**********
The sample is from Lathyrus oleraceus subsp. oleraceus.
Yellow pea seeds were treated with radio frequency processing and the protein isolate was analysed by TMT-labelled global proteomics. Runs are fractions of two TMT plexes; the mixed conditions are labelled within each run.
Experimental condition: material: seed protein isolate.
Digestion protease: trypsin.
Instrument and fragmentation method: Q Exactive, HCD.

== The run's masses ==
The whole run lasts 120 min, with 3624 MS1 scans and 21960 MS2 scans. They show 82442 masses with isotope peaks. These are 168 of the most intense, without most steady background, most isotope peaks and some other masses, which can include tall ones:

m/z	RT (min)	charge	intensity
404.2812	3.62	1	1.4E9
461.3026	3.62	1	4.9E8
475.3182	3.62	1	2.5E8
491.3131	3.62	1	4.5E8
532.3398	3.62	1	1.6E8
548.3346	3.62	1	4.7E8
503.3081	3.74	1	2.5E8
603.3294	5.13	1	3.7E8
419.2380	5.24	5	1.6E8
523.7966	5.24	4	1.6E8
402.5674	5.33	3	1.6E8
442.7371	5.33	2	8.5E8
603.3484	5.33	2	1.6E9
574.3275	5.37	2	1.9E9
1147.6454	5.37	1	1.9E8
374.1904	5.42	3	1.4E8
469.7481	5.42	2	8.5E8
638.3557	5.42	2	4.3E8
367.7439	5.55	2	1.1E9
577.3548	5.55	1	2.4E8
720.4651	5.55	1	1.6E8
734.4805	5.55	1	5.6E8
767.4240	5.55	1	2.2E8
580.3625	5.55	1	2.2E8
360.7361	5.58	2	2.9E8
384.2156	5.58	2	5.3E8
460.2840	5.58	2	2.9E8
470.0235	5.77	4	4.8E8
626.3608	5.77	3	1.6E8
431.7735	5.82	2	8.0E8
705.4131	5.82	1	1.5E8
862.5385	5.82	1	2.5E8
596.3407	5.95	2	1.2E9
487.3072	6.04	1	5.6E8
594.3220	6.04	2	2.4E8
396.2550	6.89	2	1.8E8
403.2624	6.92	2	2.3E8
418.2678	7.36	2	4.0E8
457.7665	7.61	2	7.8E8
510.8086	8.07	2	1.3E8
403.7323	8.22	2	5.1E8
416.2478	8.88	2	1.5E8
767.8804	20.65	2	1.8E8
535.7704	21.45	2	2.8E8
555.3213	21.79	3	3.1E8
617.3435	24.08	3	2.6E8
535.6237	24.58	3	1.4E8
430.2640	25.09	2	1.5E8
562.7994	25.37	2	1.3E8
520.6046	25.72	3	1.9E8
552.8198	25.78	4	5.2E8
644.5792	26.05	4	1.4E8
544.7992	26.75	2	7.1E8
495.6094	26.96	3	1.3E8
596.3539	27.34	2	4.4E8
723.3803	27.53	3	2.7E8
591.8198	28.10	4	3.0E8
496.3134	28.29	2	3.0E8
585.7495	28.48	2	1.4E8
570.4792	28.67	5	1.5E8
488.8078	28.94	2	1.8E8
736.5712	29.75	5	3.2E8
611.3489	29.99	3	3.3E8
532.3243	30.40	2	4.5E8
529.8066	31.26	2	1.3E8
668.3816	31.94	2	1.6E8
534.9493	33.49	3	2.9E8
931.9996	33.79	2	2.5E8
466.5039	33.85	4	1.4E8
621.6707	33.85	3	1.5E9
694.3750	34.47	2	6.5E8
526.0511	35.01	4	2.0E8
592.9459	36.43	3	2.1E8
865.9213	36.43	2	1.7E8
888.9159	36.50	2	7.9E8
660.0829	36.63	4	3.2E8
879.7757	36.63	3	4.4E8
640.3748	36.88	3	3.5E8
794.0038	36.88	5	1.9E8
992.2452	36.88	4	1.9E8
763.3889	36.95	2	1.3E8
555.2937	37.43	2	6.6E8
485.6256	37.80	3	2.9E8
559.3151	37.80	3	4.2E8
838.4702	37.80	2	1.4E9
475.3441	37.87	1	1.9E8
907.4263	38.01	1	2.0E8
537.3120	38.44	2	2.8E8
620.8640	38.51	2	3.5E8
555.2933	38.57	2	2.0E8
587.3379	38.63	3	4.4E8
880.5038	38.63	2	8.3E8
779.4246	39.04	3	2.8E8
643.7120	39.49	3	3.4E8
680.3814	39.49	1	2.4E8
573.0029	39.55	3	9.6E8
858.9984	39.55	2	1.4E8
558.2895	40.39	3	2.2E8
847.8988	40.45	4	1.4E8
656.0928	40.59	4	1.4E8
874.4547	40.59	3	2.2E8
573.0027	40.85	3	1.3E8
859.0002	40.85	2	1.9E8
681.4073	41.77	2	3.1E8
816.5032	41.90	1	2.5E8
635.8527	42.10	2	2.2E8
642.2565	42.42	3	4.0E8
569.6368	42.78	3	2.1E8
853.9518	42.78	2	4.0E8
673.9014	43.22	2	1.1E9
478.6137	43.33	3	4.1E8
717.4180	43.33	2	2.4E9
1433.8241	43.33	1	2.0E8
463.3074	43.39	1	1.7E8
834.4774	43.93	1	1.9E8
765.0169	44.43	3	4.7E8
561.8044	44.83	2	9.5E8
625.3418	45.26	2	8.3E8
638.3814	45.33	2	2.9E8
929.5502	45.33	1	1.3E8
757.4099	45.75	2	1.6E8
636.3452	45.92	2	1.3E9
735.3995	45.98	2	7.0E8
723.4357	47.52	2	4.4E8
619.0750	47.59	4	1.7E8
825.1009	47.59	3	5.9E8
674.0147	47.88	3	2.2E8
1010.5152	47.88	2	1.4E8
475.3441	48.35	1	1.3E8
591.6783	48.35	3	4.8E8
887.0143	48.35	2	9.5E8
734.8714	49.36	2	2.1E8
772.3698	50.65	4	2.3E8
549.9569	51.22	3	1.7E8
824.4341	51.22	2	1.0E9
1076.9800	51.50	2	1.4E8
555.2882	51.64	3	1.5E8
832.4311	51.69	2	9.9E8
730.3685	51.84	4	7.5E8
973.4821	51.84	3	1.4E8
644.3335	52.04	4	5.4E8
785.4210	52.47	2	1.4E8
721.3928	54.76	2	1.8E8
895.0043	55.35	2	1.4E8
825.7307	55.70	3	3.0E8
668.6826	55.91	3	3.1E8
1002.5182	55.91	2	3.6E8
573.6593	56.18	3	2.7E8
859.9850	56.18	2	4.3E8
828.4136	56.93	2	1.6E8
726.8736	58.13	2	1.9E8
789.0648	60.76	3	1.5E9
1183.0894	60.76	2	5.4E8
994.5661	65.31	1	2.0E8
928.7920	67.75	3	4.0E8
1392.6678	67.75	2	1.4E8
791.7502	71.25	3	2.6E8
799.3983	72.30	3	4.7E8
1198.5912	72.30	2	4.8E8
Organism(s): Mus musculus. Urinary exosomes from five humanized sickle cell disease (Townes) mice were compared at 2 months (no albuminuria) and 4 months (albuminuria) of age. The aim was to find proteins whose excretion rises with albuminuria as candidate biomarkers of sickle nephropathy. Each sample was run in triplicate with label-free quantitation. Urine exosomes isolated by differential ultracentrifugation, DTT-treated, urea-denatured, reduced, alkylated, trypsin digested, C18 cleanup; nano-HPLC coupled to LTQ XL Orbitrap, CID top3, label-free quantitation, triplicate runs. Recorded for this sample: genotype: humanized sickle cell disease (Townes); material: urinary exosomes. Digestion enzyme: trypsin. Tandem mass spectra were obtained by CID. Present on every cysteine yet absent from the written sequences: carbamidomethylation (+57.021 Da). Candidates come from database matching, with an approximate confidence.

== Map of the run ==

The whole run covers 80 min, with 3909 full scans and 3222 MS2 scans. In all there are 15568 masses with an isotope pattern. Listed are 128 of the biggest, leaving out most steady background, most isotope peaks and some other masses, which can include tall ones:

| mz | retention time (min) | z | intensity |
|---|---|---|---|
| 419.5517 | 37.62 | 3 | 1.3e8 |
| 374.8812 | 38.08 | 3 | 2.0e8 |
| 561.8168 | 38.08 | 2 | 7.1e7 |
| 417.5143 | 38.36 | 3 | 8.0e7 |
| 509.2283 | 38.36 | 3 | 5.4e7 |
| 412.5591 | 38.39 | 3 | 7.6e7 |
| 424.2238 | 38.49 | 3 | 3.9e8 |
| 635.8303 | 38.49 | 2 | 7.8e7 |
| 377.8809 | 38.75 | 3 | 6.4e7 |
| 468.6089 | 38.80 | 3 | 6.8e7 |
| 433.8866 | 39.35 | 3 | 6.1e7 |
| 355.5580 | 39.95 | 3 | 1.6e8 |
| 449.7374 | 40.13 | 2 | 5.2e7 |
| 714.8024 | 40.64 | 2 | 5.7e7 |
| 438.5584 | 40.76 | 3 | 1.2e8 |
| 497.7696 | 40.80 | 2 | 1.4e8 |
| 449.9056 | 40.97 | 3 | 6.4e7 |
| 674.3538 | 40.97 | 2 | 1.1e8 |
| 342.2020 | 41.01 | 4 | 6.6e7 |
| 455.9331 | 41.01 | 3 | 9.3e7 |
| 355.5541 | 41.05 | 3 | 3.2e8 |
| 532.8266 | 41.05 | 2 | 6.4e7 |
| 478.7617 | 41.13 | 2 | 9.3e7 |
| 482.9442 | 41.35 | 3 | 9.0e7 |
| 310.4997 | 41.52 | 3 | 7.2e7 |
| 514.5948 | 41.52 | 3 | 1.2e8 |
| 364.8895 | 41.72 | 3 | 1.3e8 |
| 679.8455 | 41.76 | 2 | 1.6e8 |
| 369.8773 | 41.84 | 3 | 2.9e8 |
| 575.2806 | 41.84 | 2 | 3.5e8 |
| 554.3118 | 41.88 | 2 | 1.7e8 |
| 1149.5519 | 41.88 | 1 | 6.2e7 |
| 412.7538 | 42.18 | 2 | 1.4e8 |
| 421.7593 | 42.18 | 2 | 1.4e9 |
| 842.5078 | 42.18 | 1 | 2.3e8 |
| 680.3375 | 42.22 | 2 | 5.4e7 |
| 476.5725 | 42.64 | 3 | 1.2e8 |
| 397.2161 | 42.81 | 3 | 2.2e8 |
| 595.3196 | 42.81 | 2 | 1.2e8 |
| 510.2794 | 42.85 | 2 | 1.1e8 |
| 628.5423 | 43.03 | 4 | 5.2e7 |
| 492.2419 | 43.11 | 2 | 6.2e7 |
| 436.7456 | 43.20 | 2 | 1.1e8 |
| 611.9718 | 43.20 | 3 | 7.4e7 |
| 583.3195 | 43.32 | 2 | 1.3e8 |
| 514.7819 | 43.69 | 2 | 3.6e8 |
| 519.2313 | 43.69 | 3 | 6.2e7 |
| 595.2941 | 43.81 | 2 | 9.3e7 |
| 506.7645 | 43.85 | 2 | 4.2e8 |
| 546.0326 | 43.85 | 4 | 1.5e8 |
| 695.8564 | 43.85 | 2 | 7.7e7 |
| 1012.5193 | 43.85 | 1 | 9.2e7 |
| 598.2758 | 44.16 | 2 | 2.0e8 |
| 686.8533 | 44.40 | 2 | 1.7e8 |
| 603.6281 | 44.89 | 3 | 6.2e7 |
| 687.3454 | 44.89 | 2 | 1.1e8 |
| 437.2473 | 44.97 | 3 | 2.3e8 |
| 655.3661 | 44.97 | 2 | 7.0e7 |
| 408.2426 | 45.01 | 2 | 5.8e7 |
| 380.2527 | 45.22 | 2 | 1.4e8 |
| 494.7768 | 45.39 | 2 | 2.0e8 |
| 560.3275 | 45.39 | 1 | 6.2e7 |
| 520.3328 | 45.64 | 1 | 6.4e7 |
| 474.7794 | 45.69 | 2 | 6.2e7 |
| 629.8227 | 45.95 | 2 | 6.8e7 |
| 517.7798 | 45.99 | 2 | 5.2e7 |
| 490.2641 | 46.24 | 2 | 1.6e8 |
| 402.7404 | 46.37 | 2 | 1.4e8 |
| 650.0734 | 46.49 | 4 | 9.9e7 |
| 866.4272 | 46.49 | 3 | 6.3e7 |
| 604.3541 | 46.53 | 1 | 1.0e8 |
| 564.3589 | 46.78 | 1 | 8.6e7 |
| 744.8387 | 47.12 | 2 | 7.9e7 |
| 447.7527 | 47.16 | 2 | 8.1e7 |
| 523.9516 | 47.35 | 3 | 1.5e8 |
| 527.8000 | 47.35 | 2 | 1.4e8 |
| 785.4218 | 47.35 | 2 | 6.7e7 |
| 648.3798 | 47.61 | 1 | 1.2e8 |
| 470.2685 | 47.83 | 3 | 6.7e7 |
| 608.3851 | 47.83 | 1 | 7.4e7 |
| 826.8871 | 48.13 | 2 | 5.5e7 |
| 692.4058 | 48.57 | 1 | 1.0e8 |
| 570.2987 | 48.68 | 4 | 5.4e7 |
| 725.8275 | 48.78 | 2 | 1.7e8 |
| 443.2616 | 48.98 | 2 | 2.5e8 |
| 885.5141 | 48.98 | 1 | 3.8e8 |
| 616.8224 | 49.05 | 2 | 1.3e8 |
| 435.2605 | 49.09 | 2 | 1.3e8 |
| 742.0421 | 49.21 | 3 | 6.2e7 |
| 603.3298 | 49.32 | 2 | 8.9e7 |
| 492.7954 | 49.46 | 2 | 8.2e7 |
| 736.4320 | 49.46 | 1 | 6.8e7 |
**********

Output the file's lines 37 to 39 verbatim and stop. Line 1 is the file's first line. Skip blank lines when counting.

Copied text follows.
626.3608	5.77	3	1.6E8
431.7735	5.82	2	8.0E8
705.4131	5.82	1	1.5E8